>> >> of that the patents of all participating players are available at
>> >> least under Reasonable and Non Discriminatory (RAND) terms.  This may
>> >> sound like a Bad Thing if you operate under a business model that
>> >> prevents you to pay anything for patent licenses, but it is surely a
>> >> Good Thing if you are willing to dish out a moderate amount of money
>> >> for a license.  RAND recently has gotten teeth, not so much in terms
>> >> of the monetary compensation aspect, but in terms of difficulty (if
>> >> not unavailability) to obtain injunctive relive, among others.  H.26x
>> >> and the MPEG standards benefit from RAND commitments, VP8, AFAIK, does
>> not.
>> >
>> > I believe your point here is perhaps worth even more consideration.
>> >
>> > I really know nothing about the IPR that exists or might be claimed on
>> VP8.
>> > That said, I know there has such an incredible amount of work by so
>> > many companies to produce H.264 that I would be utterly surprised to
>> > find that
>> > VP8 does not infringe on something.  All of the technology that went
>> > into
>> > H.264 represents only a subset of all of the IPR that exists in the
>> > video coding space.
>> >
>> > It's the rest of the IPR, a bunch of IPR owned by companies who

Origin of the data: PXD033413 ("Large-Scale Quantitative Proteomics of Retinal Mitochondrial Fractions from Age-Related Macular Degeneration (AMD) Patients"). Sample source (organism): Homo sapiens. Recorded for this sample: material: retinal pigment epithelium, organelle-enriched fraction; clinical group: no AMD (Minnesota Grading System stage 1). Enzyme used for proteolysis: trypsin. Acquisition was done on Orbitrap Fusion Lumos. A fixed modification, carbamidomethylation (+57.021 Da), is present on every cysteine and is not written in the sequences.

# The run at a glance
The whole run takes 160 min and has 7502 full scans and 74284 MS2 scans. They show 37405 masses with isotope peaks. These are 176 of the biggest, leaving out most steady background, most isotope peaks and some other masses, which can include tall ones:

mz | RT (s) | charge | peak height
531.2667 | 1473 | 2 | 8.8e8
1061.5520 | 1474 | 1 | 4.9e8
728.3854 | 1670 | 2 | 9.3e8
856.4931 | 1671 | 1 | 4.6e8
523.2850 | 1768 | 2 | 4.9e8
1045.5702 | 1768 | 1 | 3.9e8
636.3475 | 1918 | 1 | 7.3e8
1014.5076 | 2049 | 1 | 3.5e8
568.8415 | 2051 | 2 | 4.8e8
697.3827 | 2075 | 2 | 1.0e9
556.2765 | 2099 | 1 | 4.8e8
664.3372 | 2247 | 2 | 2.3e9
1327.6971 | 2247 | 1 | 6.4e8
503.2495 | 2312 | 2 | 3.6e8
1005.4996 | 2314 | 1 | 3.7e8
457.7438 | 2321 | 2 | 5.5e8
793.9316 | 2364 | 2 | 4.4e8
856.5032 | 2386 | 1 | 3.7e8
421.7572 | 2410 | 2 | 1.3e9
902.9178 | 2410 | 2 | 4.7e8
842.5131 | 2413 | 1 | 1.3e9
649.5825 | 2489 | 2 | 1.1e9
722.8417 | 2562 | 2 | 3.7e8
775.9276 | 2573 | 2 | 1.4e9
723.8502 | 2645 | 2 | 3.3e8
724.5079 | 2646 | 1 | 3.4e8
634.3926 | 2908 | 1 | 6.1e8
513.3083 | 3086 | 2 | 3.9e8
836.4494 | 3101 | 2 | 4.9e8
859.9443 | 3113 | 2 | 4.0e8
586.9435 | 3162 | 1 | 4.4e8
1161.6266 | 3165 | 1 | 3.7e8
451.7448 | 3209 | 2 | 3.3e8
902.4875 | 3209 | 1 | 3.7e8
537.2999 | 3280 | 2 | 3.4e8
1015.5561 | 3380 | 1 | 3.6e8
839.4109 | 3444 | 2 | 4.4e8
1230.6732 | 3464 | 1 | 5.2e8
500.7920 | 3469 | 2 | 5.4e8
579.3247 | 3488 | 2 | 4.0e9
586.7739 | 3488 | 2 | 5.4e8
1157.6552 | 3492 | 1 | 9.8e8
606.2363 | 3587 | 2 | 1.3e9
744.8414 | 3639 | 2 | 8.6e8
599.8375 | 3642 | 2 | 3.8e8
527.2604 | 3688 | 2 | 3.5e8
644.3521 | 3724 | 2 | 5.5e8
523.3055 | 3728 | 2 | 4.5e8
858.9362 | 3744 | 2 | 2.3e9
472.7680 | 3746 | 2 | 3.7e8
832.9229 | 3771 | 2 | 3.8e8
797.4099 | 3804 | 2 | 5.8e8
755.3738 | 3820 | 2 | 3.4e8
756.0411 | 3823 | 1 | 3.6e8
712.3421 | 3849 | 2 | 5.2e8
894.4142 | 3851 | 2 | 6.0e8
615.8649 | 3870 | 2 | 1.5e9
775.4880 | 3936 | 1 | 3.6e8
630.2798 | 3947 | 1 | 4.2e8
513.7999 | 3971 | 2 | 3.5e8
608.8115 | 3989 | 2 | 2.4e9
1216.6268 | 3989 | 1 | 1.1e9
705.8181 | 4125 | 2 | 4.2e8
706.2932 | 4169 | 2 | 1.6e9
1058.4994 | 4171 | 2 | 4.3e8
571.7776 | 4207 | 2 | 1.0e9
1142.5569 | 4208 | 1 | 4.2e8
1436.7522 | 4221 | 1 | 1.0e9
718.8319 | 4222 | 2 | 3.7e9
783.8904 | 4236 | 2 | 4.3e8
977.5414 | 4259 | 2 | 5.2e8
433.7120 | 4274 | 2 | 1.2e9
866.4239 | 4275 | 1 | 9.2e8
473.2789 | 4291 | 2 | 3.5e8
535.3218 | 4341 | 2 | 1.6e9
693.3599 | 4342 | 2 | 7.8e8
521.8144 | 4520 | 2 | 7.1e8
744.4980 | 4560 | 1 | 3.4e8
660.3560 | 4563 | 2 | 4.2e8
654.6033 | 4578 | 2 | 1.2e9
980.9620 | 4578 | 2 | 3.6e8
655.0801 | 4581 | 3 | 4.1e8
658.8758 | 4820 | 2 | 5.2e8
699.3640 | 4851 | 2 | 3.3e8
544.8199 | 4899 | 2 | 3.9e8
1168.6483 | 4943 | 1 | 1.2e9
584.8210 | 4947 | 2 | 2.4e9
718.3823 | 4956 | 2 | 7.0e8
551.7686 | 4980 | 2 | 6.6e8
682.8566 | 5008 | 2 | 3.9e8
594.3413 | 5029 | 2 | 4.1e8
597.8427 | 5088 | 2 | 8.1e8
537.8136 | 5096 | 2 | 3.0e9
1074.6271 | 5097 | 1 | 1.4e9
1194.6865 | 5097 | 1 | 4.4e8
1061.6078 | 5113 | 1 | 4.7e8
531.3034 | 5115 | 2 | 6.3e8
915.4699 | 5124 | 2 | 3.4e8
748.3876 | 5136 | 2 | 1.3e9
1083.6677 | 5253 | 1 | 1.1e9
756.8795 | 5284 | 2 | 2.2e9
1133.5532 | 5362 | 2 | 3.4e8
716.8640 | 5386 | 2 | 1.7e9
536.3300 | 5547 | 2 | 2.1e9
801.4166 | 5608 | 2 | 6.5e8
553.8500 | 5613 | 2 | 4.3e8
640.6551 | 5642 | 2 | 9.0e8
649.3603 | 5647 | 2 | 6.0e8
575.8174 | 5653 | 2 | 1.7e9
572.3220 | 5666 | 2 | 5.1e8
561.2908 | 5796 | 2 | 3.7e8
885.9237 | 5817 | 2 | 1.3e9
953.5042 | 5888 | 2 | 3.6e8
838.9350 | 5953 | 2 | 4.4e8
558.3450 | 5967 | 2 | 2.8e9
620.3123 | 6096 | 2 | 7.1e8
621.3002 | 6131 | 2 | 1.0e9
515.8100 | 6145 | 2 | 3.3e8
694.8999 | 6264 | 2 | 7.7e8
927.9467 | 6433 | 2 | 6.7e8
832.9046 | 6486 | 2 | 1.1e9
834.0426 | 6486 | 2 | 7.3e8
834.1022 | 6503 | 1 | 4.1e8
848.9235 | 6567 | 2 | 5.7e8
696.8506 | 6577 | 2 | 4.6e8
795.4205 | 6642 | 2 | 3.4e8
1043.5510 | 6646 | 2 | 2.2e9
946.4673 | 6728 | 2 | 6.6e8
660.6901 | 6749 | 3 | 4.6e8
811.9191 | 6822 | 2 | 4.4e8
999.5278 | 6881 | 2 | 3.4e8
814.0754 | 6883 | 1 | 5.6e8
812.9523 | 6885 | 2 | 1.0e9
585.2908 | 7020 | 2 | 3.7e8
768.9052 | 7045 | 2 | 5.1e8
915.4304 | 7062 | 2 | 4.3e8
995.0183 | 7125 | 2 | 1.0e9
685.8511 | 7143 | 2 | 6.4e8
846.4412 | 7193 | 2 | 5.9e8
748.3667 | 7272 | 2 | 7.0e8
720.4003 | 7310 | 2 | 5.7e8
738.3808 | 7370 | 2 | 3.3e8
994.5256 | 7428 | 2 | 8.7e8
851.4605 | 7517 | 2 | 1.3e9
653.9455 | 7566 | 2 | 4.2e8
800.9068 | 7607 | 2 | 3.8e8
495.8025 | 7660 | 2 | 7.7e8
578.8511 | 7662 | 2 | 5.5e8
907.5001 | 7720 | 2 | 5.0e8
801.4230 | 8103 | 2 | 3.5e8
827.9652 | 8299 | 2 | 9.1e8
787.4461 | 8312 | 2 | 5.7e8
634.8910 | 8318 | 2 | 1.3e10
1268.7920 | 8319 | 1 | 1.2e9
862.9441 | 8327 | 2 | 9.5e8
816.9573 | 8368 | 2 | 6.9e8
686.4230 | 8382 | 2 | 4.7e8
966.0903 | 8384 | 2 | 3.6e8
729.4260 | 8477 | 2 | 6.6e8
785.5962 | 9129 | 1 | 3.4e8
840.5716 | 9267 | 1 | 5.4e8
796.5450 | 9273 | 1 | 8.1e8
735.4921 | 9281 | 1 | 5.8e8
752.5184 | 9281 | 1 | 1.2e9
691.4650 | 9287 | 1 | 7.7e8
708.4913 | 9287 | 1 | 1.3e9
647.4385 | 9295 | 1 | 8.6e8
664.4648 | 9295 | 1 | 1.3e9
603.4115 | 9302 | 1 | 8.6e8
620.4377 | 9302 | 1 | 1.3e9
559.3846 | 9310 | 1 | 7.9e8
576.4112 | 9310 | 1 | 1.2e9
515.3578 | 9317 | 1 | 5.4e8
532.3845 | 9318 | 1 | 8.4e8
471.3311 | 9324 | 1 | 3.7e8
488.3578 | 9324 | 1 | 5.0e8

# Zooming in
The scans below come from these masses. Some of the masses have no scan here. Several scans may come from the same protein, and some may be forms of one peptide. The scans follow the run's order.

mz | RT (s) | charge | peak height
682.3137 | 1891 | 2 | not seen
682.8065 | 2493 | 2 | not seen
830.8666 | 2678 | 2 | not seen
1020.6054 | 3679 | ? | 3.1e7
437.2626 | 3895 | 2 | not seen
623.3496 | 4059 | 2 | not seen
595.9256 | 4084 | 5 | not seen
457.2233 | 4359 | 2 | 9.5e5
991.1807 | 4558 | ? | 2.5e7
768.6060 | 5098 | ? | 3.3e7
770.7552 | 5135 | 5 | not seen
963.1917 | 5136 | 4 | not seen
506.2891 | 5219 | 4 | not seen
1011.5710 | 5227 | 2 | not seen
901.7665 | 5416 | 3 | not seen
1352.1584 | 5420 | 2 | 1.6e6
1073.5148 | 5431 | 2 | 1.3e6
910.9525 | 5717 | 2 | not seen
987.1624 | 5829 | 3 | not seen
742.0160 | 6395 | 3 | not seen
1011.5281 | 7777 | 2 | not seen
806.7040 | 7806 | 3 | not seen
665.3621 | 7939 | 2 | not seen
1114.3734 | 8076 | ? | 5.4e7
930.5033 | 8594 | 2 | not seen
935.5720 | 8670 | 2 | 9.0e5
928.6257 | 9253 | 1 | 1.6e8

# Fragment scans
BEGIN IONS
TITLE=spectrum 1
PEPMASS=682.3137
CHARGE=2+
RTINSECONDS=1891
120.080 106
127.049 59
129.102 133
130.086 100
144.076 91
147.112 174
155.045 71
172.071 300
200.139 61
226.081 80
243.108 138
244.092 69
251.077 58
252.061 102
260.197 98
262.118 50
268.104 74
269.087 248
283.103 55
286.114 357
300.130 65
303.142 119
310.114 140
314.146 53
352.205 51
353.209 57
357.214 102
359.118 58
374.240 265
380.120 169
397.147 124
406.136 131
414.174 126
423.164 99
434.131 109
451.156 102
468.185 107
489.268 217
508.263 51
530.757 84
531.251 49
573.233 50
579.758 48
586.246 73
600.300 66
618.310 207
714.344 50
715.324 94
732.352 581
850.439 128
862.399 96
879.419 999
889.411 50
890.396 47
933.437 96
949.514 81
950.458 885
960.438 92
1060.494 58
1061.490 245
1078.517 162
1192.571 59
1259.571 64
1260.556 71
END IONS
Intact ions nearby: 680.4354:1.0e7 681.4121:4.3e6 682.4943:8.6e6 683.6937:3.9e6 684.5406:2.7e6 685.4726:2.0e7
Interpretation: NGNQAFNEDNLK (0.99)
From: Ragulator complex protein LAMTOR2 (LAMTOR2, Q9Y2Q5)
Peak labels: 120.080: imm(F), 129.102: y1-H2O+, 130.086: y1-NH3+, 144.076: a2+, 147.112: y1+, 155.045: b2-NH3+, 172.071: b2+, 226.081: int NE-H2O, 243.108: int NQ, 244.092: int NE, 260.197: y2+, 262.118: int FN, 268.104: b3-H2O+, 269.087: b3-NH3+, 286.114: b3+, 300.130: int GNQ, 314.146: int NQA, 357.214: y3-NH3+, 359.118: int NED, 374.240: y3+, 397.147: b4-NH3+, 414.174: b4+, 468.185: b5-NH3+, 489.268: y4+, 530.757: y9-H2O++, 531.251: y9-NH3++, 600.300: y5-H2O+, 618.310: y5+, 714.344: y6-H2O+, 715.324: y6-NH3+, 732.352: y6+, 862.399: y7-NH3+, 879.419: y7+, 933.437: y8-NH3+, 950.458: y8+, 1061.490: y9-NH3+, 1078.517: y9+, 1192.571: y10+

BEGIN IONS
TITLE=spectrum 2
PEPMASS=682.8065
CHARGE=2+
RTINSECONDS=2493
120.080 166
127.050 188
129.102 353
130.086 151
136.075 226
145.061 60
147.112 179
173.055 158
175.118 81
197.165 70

>> > actually have significant investment in video coding technologies,
>> > that I believe people should worry about.  Everyone who worked on
>> > H.264 did so as part of an open standards process, as you mention
>> > above.  They spent a lot of time and energy in the process, coming to
>> > an agreement to license the technology that went into H.264.  They did
>> > not agree to license technology that did not go into H.264.  So, if
>> > one of those participating companies were to subsequently sue over
>> > some IPR used in VP8, I would not dare call them a troll.
>> >
>> > Trolls always exist and may even lay claims to H.264, but I suspect it
>> > would be much harder for a troll to lay claim to H.264.  That codec
>> > spent years in development with input from tons of people.  If a troll
>> > were to come in and lay claim to some part of H.264, I suspect there
>> > would be several companies that would stand up and beat them down.
>> > After all, a claim against H.264 would not only present a problem for
>> > the defendant in a lawsuit, but would be an issue for every company
>> > with IPR on H.264.  Further, no matter what part of H.264 such a troll
>> > might decide to pick on, there are a number of world-class engineers
>> > who (as you indicated about H.263) could probably name the person or
>> > persons who contributed the section of text, algorithm, procedure, etc.,
>> all of which is covered with a known license.
>> >
>> > VP8 does not have the benefit of such significant peer review and
>> > collaboration, nor does it benefit from any IPR licensing agreements
>> > from legitimate companies holding tons of video coding-related IPR.
>> >
>> > Paul
>> >
>> > _______________________________________________
>> > rtcweb mailing list
>> > rtcweb@ietf.org
>> > https://www.ietf.org/mailman/listinfo/rtcweb
>